John Welty, a fierce fund-raiser whose commitment to academics and research boosted Fresno State's profile, announced Friday that he will retire as president at the end of the academic school year.
His legacy, however, may be tainted by costly gender-equality lawsuits and athletic scandals.
Welty, who turns 68 next week, made the announcement during his annual fall address in the Satellite Student Union, where he predicted gloomy financial times for Fresno State unless California voters pass Proposition 30 tax initiative.
"There is no best time to retire," Welty told reporters after his hourlong speech to faculty and staff. "But this is a good time because we are headed in one direction or the other."
The news hit some especially hard.
"He's an incredible human being," said Luz Gonzalez, dean of College of Social Sciences.
Gonzalez nearly cried when she recalled how Latinos initially worried that Welty wouldn't embrace minority students. But once she met Welty, she said she knew he cared about all students.
"His entire life has been dedicated to education," Gonzalez said. "I will miss him until the day I die."
With tenure starting in August 1991, Welty is the longest-serving of seven presidents in Fresno State's 102-year history. He makes $299,000 a year -- the same salary he has made since 2007, university officials said.
Colleagues say he is a tireless worker who has made hundreds of speeches to various civic and religious groups, and shaken the hands -- and signed diplomas -- for nearly 83,000 degree-earners.
Under his leadership, Fresno State's enrollment has grown from about 19,800 to 22,400 today. But what Fresno State will miss most is his fund-raising -- $350 million, so far, according to university officials.
"That's a huge accomplishment" considering Fresno State lies in one of the poorest area of the nation, said Pete Mehas, a California State University trustee and former Fresno County schools superintendent.
During Welty's presidency, the university has added many endowed schools, including: Craig School of Business; Kremen School of Education and Human Development; Lyles College of Engineering; Lyles Center for Innovation and Entrepreneurship; Jan and Bud Richter Center for Community Engagement and Service-Learning; and Jordan College of Agricultural Sciences and Technology.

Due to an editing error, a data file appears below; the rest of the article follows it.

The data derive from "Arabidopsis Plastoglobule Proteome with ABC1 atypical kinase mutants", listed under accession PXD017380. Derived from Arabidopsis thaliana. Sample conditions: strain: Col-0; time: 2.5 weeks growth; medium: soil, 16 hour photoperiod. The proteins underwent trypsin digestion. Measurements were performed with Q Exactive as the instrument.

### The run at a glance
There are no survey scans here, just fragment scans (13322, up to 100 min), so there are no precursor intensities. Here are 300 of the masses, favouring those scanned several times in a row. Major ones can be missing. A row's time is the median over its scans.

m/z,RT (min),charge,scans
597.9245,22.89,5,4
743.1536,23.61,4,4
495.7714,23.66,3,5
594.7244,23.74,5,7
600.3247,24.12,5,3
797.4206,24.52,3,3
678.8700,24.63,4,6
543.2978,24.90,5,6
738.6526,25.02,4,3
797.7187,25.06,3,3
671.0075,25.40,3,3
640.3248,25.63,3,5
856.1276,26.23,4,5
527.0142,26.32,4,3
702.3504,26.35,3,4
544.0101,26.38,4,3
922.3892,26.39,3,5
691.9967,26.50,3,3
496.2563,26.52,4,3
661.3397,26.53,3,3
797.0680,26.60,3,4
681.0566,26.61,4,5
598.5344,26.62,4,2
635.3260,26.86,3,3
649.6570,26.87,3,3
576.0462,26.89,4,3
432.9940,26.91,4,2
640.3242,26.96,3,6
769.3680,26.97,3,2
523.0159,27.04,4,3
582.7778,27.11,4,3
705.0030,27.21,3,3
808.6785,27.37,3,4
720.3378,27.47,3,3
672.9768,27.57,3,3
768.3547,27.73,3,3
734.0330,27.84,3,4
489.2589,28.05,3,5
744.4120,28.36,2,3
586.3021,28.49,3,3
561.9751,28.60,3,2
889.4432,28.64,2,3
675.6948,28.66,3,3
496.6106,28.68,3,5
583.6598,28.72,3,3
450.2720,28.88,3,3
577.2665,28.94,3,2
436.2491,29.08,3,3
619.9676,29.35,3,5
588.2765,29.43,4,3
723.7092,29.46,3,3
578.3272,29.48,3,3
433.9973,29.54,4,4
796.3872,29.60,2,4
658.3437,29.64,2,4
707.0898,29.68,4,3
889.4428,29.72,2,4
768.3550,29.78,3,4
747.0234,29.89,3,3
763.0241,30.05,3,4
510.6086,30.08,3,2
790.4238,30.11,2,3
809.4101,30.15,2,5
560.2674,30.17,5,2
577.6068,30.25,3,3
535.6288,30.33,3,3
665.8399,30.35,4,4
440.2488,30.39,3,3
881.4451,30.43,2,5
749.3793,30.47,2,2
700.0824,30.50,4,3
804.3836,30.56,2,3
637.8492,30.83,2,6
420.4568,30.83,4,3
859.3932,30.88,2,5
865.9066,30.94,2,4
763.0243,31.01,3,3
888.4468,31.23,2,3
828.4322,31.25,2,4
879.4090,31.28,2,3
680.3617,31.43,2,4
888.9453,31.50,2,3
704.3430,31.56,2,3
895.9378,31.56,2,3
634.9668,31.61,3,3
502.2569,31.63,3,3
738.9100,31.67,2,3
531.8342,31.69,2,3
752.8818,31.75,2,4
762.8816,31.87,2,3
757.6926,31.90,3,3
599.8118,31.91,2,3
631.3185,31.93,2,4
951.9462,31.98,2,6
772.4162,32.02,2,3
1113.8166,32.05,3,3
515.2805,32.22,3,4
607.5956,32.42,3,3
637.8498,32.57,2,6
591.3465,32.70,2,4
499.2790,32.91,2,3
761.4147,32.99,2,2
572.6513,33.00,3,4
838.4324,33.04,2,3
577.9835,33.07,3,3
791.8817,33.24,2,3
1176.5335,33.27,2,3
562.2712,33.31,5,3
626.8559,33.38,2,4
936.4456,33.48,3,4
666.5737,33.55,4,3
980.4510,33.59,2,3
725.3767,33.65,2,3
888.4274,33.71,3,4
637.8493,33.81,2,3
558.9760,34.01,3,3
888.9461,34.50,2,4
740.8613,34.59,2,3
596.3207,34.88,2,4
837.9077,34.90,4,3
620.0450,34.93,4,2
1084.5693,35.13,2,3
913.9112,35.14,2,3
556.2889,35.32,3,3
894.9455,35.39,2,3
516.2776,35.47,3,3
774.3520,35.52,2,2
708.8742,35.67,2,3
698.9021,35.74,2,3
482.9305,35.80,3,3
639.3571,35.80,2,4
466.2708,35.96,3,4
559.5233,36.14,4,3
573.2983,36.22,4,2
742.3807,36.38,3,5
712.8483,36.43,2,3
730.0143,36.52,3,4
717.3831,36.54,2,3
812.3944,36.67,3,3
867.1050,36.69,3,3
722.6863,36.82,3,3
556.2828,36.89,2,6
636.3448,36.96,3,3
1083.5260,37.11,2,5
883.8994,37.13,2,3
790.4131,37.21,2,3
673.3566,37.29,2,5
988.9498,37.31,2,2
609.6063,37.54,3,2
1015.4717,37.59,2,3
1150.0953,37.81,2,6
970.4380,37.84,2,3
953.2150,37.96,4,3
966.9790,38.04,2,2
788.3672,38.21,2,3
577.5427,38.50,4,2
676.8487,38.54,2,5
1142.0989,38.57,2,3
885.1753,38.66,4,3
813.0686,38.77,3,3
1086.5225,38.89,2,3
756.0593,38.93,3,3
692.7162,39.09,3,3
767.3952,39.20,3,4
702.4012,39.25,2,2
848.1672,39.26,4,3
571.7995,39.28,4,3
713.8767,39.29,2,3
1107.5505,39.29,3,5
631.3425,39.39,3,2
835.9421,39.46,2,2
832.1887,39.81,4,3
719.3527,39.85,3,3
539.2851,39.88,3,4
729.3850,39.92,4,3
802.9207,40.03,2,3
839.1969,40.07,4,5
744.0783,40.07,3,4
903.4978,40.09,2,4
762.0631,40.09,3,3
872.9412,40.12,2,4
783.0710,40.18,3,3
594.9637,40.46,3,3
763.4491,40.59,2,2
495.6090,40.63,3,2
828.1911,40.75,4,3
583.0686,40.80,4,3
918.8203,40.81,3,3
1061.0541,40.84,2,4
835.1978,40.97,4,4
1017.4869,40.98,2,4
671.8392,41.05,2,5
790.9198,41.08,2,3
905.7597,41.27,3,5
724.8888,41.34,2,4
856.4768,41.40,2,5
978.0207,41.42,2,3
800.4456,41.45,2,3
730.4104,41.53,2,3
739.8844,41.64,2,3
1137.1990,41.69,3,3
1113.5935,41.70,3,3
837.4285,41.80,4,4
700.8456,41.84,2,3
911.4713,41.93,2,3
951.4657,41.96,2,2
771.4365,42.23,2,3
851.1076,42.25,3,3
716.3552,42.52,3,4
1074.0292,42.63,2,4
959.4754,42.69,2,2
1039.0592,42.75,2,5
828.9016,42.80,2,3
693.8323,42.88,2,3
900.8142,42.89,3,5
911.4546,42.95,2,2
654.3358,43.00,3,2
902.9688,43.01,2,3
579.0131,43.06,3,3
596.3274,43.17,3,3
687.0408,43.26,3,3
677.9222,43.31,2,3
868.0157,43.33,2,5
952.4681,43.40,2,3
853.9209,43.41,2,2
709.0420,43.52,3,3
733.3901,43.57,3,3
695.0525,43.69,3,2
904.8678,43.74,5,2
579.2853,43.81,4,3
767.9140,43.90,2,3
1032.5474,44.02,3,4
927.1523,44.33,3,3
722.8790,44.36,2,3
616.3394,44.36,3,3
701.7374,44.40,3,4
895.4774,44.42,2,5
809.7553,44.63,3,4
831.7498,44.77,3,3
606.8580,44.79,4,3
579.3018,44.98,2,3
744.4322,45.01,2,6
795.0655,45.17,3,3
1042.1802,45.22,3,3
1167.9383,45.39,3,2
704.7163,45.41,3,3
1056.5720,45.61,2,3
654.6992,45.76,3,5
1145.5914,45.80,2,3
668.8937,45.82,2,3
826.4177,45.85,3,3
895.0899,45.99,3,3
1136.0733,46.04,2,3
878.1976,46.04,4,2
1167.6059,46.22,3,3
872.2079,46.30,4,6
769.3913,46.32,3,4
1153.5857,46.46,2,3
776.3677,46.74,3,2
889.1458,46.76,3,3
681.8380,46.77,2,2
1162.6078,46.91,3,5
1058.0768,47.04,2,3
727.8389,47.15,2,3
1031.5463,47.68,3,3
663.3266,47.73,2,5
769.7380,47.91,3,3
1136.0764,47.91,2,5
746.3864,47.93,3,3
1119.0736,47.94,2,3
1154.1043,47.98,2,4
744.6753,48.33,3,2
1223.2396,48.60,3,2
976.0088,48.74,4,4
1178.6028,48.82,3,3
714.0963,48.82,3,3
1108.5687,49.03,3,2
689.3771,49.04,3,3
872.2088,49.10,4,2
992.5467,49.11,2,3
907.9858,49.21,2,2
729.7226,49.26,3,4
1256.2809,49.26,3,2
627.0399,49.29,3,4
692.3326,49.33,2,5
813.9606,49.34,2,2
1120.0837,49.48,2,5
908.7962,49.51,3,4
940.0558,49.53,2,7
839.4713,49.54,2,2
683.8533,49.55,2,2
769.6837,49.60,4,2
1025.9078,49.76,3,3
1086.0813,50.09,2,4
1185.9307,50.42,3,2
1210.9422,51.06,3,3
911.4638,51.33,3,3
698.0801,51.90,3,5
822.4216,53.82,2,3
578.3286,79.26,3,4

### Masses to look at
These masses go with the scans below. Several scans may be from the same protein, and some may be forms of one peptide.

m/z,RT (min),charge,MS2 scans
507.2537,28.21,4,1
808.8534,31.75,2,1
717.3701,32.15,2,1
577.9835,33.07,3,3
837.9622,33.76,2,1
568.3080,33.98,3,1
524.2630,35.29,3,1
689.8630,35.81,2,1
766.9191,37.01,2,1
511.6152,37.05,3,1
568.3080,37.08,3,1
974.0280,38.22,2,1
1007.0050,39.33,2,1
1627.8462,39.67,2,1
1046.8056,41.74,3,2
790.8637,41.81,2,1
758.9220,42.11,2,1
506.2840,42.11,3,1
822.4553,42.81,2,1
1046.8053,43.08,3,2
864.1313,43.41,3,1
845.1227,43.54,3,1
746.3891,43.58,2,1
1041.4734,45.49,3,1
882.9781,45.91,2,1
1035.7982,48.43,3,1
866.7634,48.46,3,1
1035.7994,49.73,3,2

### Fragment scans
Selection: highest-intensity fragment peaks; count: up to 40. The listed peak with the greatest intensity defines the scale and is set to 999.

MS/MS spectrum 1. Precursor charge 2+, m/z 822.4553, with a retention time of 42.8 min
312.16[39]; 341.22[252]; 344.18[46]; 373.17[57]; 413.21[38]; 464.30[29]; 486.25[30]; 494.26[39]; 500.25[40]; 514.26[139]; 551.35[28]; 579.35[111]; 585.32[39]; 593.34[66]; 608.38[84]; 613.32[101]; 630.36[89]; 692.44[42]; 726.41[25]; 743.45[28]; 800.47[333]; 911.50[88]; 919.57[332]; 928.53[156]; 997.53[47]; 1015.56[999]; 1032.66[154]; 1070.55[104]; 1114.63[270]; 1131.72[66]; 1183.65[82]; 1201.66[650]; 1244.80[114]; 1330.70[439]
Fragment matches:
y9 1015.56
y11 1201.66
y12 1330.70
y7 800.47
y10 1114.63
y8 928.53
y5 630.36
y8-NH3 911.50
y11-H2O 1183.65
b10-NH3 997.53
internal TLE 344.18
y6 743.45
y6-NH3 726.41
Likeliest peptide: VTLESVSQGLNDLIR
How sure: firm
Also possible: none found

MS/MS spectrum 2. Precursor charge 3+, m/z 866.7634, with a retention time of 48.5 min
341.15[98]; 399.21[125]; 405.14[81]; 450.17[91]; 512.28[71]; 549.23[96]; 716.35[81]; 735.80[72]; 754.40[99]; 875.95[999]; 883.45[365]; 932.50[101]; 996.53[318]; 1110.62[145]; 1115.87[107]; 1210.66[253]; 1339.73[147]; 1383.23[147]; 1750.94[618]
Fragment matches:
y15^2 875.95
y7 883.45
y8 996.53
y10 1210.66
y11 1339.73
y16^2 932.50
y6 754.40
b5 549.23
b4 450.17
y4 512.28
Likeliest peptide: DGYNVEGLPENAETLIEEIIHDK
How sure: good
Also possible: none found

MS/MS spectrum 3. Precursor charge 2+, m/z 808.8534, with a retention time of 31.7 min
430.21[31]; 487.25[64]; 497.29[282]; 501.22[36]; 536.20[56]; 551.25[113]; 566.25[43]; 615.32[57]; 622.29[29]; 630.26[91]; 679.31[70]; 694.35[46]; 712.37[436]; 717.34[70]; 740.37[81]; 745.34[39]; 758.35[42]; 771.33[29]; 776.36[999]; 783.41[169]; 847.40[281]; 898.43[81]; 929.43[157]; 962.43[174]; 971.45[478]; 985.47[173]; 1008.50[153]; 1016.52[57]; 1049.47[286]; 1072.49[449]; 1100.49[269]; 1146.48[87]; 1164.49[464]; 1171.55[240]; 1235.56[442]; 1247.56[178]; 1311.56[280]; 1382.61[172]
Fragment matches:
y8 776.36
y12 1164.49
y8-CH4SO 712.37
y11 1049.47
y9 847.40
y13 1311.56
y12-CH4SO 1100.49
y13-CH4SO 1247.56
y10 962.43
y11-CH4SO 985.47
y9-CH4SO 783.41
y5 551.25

Mehas said his favorite is Welty's creation of the Smittcamp Family Honors College program, the first of its kind in the CSU. Founded in 1997, the program gives scholarships to 50 top high school graduates each year. They take a series of specially designed honors courses, perform community service and interact in educational and social activities.
"John has been instrumental in stopping the brain drain," Mehas said. "He made sure that the Valley's top students remained here."
Athletics a sore spot
But Welty also has taken some heavy hits.
In March 1998, a "60 Minutes" television news show portrayed Fresno State as a university out of control because of point-shaving suspicions involving the men's basketball team in 1996-97 under then coach Jerry Tarkanian. No charges were ever filed. There also were NCAA rules infractions under Tarkanian and his successor, Ray Lopes.
Fresno State's image hit rock bottom in 2004 with the murder of Rene Shannon Abbott by former men's basketball player Terry Pettis. Pettis is serving a life prison term.
Welty's troubles didn't end there. Over the years, Fresno State was rocked by several costly gender discrimination lawsuits, including a $3.5 million settlement with former associate athletic director Diane Milutinovich in 2007; a $9 million settlement with former women's basketball coach Stacy Johnson-Klein the next year; and a $5.2 million settlement with former volleyball coach Lindy Vivas.